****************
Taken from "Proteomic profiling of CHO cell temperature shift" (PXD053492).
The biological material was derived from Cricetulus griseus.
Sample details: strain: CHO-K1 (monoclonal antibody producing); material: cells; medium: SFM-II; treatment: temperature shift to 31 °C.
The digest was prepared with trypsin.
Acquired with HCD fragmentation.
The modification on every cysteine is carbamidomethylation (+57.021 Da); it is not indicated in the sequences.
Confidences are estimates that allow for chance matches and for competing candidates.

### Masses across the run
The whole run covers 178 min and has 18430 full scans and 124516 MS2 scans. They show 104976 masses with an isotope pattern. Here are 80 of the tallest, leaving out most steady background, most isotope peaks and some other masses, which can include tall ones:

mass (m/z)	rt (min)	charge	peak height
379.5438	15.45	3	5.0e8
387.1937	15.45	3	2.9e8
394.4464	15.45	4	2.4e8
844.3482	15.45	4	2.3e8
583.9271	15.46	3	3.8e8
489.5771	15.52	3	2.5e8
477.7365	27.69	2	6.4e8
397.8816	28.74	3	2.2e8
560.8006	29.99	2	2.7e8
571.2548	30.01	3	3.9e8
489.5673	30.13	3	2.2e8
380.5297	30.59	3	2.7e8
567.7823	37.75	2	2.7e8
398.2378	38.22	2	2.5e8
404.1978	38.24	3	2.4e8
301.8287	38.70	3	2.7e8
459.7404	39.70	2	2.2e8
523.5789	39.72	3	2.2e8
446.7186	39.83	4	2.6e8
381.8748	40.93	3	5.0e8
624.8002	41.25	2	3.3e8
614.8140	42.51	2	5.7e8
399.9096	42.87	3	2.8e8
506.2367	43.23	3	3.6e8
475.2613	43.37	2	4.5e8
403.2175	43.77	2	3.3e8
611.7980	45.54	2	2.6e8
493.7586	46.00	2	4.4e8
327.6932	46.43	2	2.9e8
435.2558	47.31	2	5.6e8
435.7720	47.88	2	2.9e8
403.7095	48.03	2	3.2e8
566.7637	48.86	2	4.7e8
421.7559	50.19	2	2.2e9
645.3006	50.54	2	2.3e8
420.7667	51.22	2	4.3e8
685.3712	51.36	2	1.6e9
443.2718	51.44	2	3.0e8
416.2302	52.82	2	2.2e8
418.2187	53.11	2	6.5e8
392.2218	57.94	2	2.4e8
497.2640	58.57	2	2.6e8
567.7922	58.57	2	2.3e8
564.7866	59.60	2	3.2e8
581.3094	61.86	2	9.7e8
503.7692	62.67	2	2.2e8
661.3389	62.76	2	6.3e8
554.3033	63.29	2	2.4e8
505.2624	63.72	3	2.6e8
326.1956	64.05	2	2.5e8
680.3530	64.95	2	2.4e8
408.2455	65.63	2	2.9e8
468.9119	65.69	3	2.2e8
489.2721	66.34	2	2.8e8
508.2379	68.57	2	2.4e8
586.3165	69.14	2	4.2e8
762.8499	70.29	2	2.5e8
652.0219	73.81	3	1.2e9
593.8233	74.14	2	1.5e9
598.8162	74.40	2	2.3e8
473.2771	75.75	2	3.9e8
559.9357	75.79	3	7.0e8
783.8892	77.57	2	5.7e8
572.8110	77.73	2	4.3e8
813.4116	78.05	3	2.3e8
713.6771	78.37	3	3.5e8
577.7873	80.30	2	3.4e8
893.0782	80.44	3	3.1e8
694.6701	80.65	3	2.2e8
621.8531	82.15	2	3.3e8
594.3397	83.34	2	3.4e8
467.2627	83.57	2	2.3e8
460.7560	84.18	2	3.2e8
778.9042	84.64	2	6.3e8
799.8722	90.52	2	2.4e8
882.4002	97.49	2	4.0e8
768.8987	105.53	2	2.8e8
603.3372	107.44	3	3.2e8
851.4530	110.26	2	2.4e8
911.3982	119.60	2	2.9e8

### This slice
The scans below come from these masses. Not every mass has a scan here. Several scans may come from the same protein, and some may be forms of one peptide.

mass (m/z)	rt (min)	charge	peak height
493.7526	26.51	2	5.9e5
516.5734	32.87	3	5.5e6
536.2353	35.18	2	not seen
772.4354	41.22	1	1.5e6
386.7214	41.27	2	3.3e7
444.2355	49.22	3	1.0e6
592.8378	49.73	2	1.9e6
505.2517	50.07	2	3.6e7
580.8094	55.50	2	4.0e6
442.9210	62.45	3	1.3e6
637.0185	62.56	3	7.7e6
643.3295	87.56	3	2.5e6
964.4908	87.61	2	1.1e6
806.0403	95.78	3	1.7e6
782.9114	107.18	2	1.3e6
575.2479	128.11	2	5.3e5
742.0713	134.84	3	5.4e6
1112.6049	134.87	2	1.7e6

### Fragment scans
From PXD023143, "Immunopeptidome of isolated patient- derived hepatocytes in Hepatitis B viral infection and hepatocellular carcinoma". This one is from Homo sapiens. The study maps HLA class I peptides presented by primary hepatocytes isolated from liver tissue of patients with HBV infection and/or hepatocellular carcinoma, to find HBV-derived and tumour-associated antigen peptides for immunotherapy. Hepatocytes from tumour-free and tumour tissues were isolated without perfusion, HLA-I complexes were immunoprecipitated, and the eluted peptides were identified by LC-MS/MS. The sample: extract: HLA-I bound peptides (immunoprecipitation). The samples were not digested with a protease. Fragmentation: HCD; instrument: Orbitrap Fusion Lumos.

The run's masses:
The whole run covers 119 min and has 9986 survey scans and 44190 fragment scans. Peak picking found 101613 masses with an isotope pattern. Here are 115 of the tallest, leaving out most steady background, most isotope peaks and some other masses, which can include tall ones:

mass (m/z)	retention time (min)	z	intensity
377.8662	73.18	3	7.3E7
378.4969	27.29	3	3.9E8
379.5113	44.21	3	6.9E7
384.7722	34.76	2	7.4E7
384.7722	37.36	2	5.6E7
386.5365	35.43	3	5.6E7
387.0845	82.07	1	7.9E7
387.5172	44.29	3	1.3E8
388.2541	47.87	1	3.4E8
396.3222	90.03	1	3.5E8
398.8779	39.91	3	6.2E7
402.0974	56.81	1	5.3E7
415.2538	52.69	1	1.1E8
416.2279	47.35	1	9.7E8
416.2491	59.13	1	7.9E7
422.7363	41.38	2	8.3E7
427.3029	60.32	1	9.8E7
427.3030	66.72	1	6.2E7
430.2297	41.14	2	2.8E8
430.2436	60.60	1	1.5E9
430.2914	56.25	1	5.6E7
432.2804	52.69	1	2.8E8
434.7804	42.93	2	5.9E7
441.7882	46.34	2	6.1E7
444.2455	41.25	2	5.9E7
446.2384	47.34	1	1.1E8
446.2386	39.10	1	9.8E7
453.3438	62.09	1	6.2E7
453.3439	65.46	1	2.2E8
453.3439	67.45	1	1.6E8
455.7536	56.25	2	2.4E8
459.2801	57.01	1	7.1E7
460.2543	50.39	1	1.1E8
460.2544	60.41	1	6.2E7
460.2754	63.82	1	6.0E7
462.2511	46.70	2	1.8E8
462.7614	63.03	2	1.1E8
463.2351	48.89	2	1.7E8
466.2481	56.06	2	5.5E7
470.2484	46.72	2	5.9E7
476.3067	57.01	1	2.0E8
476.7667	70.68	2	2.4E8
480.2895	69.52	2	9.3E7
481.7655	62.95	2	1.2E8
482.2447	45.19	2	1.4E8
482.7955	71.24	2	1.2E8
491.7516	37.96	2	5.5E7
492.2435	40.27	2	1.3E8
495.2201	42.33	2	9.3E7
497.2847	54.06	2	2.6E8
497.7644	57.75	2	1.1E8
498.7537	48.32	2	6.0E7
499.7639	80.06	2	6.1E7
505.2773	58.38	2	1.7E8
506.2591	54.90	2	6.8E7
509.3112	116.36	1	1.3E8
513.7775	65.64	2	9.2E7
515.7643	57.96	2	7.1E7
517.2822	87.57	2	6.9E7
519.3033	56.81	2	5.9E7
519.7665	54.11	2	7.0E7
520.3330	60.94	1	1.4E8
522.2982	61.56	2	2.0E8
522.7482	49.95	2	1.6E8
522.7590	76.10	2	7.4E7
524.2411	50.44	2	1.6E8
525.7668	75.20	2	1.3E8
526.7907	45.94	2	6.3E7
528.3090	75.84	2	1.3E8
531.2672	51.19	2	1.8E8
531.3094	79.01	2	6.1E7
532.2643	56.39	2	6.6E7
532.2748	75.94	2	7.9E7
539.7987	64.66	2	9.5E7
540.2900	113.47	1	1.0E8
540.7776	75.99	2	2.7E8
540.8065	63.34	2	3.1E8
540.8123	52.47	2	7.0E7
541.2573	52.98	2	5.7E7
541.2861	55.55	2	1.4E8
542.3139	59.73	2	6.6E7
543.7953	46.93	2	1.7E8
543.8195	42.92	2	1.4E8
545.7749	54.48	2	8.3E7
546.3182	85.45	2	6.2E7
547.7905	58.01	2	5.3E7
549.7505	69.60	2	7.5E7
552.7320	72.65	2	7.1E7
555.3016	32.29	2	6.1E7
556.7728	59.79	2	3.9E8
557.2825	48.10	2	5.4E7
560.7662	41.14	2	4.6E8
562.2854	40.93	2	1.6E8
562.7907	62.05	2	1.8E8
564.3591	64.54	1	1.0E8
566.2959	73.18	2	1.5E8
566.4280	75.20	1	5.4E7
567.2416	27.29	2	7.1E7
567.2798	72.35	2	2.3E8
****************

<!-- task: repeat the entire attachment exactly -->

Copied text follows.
Taken from "Proteomic profiling of CHO cell temperature shift" (PXD053492).
The biological material was derived from Cricetulus griseus.
Sample details: strain: CHO-K1 (monoclonal antibody producing); material: cells; medium: SFM-II; treatment: temperature shift to 31 °C.
The digest was prepared with trypsin.
Acquired with HCD fragmentation.
The modification on every cysteine is carbamidomethylation (+57.021 Da); it is not indicated in the sequences.
Confidences are estimates that allow for chance matches and for competing candidates.

### Masses across the run
The whole run covers 178 min and has 18430 full scans and 124516 MS2 scans. They show 104976 masses with an isotope pattern. Here are 80 of the tallest, leaving out most steady background, most isotope peaks and some other masses, which can include tall ones:

mass (m/z)	rt (min)	charge	peak height
379.5438	15.45	3	5.0e8
387.1937	15.45	3	2.9e8
394.4464	15.45	4	2.4e8
844.3482	15.45	4	2.3e8
583.9271	15.46	3	3.8e8
489.5771	15.52	3	2.5e8
477.7365	27.69	2	6.4e8
397.8816	28.74	3	2.2e8
560.8006	29.99	2	2.7e8
571.2548	30.01	3	3.9e8
489.5673	30.13	3	2.2e8
380.5297	30.59	3	2.7e8
567.7823	37.75	2	2.7e8
398.2378	38.22	2	2.5e8
404.1978	38.24	3	2.4e8
301.8287	38.70	3	2.7e8
459.7404	39.70	2	2.2e8
523.5789	39.72	3	2.2e8
446.7186	39.83	4	2.6e8
381.8748	40.93	3	5.0e8
624.8002	41.25	2	3.3e8
614.8140	42.51	2	5.7e8
399.9096	42.87	3	2.8e8
506.2367	43.23	3	3.6e8
475.2613	43.37	2	4.5e8
403.2175	43.77	2	3.3e8
611.7980	45.54	2	2.6e8
493.7586	46.00	2	4.4e8
327.6932	46.43	2	2.9e8
435.2558	47.31	2	5.6e8
435.7720	47.88	2	2.9e8
403.7095	48.03	2	3.2e8
566.7637	48.86	2	4.7e8
421.7559	50.19	2	2.2e9
645.3006	50.54	2	2.3e8
420.7667	51.22	2	4.3e8
685.3712	51.36	2	1.6e9
443.2718	51.44	2	3.0e8
416.2302	52.82	2	2.2e8
418.2187	53.11	2	6.5e8
392.2218	57.94	2	2.4e8
497.2640	58.57	2	2.6e8
567.7922	58.57	2	2.3e8
564.7866	59.60	2	3.2e8
581.3094	61.86	2	9.7e8
503.7692	62.67	2	2.2e8
661.3389	62.76	2	6.3e8
554.3033	63.29	2	2.4e8
505.2624	63.72	3	2.6e8
326.1956	64.05	2	2.5e8
680.3530	64.95	2	2.4e8
408.2455	65.63	2	2.9e8
468.9119	65.69	3	2.2e8
489.2721	66.34	2	2.8e8
508.2379	68.57	2	2.4e8
586.3165	69.14	2	4.2e8
762.8499	70.29	2	2.5e8
652.0219	73.81	3	1.2e9
593.8233	74.14	2	1.5e9
598.8162	74.40	2	2.3e8
473.2771	75.75	2	3.9e8
559.9357	75.79	3	7.0e8
783.8892	77.57	2	5.7e8
572.8110	77.73	2	4.3e8
813.4116	78.05	3	2.3e8
713.6771	78.37	3	3.5e8
577.7873	80.30	2	3.4e8
893.0782	80.44	3	3.1e8
694.6701	80.65	3	2.2e8
621.8531	82.15	2	3.3e8
594.3397	83.34	2	3.4e8
467.2627	83.57	2	2.3e8
460.7560	84.18	2	3.2e8
778.9042	84.64	2	6.3e8
799.8722	90.52	2	2.4e8
882.4002	97.49	2	4.0e8
768.8987	105.53	2	2.8e8
603.3372	107.44	3	3.2e8
851.4530	110.26	2	2.4e8
911.3982	119.60	2	2.9e8

### This slice
The scans below come from these masses. Not every mass has a scan here. Several scans may come from the same protein, and some may be forms of one peptide.

mass (m/z)	rt (min)	charge	peak height
493.7526	26.51	2	5.9e5
516.5734	32.87	3	5.5e6
536.2353	35.18	2	not seen
772.4354	41.22	1	1.5e6
386.7214	41.27	2	3.3e7
444.2355	49.22	3	1.0e6
592.8378	49.73	2	1.9e6
505.2517	50.07	2	3.6e7
580.8094	55.50	2	4.0e6
442.9210	62.45	3	1.3e6
637.0185	62.56	3	7.7e6
643.3295	87.56	3	2.5e6
964.4908	87.61	2	1.1e6
806.0403	95.78	3	1.7e6
782.9114	107.18	2	1.3e6
575.2479	128.11	2	5.3e5
742.0713	134.84	3	5.4e6
1112.6049	134.87	2	1.7e6

### Fragment scans
From PXD023143, "Immunopeptidome of isolated patient- derived hepatocytes in Hepatitis B viral infection and hepatocellular carcinoma". This one is from Homo sapiens. The study maps HLA class I peptides presented by primary hepatocytes isolated from liver tissue of patients with HBV infection and/or hepatocellular carcinoma, to find HBV-derived and tumour-associated antigen peptides for immunotherapy. Hepatocytes from tumour-free and tumour tissues were isolated without perfusion, HLA-I complexes were immunoprecipitated, and the eluted peptides were identified by LC-MS/MS. The sample: extract: HLA-I bound peptides (immunoprecipitation). The samples were not digested with a protease. Fragmentation: HCD; instrument: Orbitrap Fusion Lumos.

The run's masses:
The whole run covers 119 min and has 9986 survey scans and 44190 fragment scans. Peak picking found 101613 masses with an isotope pattern. Here are 115 of the tallest, leaving out most steady background, most isotope peaks and some other masses, which can include tall ones:

mass (m/z)	retention time (min)	z	intensity
377.8662	73.18	3	7.3E7
378.4969	27.29	3	3.9E8
379.5113	44.21	3	6.9E7
384.7722	34.76	2	7.4E7
384.7722	37.36	2	5.6E7
386.5365	35.43	3	5.6E7
387.0845	82.07	1	7.9E7
387.5172	44.29	3	1.3E8
388.2541	47.87	1	3.4E8
396.3222	90.03	1	3.5E8
398.8779	39.91	3	6.2E7
402.0974	56.81	1	5.3E7
415.2538	52.69	1	1.1E8
416.2279	47.35	1	9.7E8
416.2491	59.13	1	7.9E7
422.7363	41.38	2	8.3E7
427.3029	60.32	1	9.8E7
427.3030	66.72	1	6.2E7
430.2297	41.14	2	2.8E8
430.2436	60.60	1	1.5E9
430.2914	56.25	1	5.6E7
432.2804	52.69	1	2.8E8
434.7804	42.93	2	5.9E7
441.7882	46.34	2	6.1E7
444.2455	41.25	2	5.9E7
446.2384	47.34	1	1.1E8
446.2386	39.10	1	9.8E7
453.3438	62.09	1	6.2E7
453.3439	65.46	1	2.2E8
453.3439	67.45	1	1.6E8
455.7536	56.25	2	2.4E8
459.2801	57.01	1	7.1E7
460.2543	50.39	1	1.1E8
460.2544	60.41	1	6.2E7
460.2754	63.82	1	6.0E7
462.2511	46.70	2	1.8E8
462.7614	63.03	2	1.1E8
463.2351	48.89	2	1.7E8
466.2481	56.06	2	5.5E7
470.2484	46.72	2	5.9E7
476.3067	57.01	1	2.0E8
476.7667	70.68	2	2.4E8
480.2895	69.52	2	9.3E7
481.7655	62.95	2	1.2E8
482.2447	45.19	2	1.4E8
482.7955	71.24	2	1.2E8
491.7516	37.96	2	5.5E7
492.2435	40.27	2	1.3E8
495.2201	42.33	2	9.3E7
497.2847	54.06	2	2.6E8
497.7644	57.75	2	1.1E8
498.7537	48.32	2	6.0E7
499.7639	80.06	2	6.1E7
505.2773	58.38	2	1.7E8
506.2591	54.90	2	6.8E7
509.3112	116.36	1	1.3E8
513.7775	65.64	2	9.2E7
515.7643	57.96	2	7.1E7
517.2822	87.57	2	6.9E7
519.3033	56.81	2	5.9E7
519.7665	54.11	2	7.0E7
520.3330	60.94	1	1.4E8
522.2982	61.56	2	2.0E8
522.7482	49.95	2	1.6E8
522.7590	76.10	2	7.4E7
524.2411	50.44	2	1.6E8
525.7668	75.20	2	1.3E8
526.7907	45.94	2	6.3E7
528.3090	75.84	2	1.3E8
531.2672	51.19	2	1.8E8
531.3094	79.01	2	6.1E7
532.2643	56.39	2	6.6E7
532.2748	75.94	2	7.9E7
539.7987	64.66	2	9.5E7
540.2900	113.47	1	1.0E8
540.7776	75.99	2	2.7E8
540.8065	63.34	2	3.1E8
540.8123	52.47	2	7.0E7
541.2573	52.98	2	5.7E7
541.2861	55.55	2	1.4E8
542.3139	59.73	2	6.6E7
543.7953	46.93	2	1.7E8
543.8195	42.92	2	1.4E8
545.7749	54.48	2	8.3E7
546.3182	85.45	2	6.2E7
547.7905	58.01	2	5.3E7
549.7505	69.60	2	7.5E7
552.7320	72.65	2	7.1E7
555.3016	32.29	2	6.1E7
556.7728	59.79	2	3.9E8
557.2825	48.10	2	5.4E7
560.7662	41.14	2	4.6E8
562.2854	40.93	2	1.6E8
562.7907	62.05	2	1.8E8
564.3591	64.54	1	1.0E8
566.2959	73.18	2	1.5E8
566.4280	75.20	1	5.4E7
567.2416	27.29	2	7.1E7
567.2798	72.35	2	2.3E8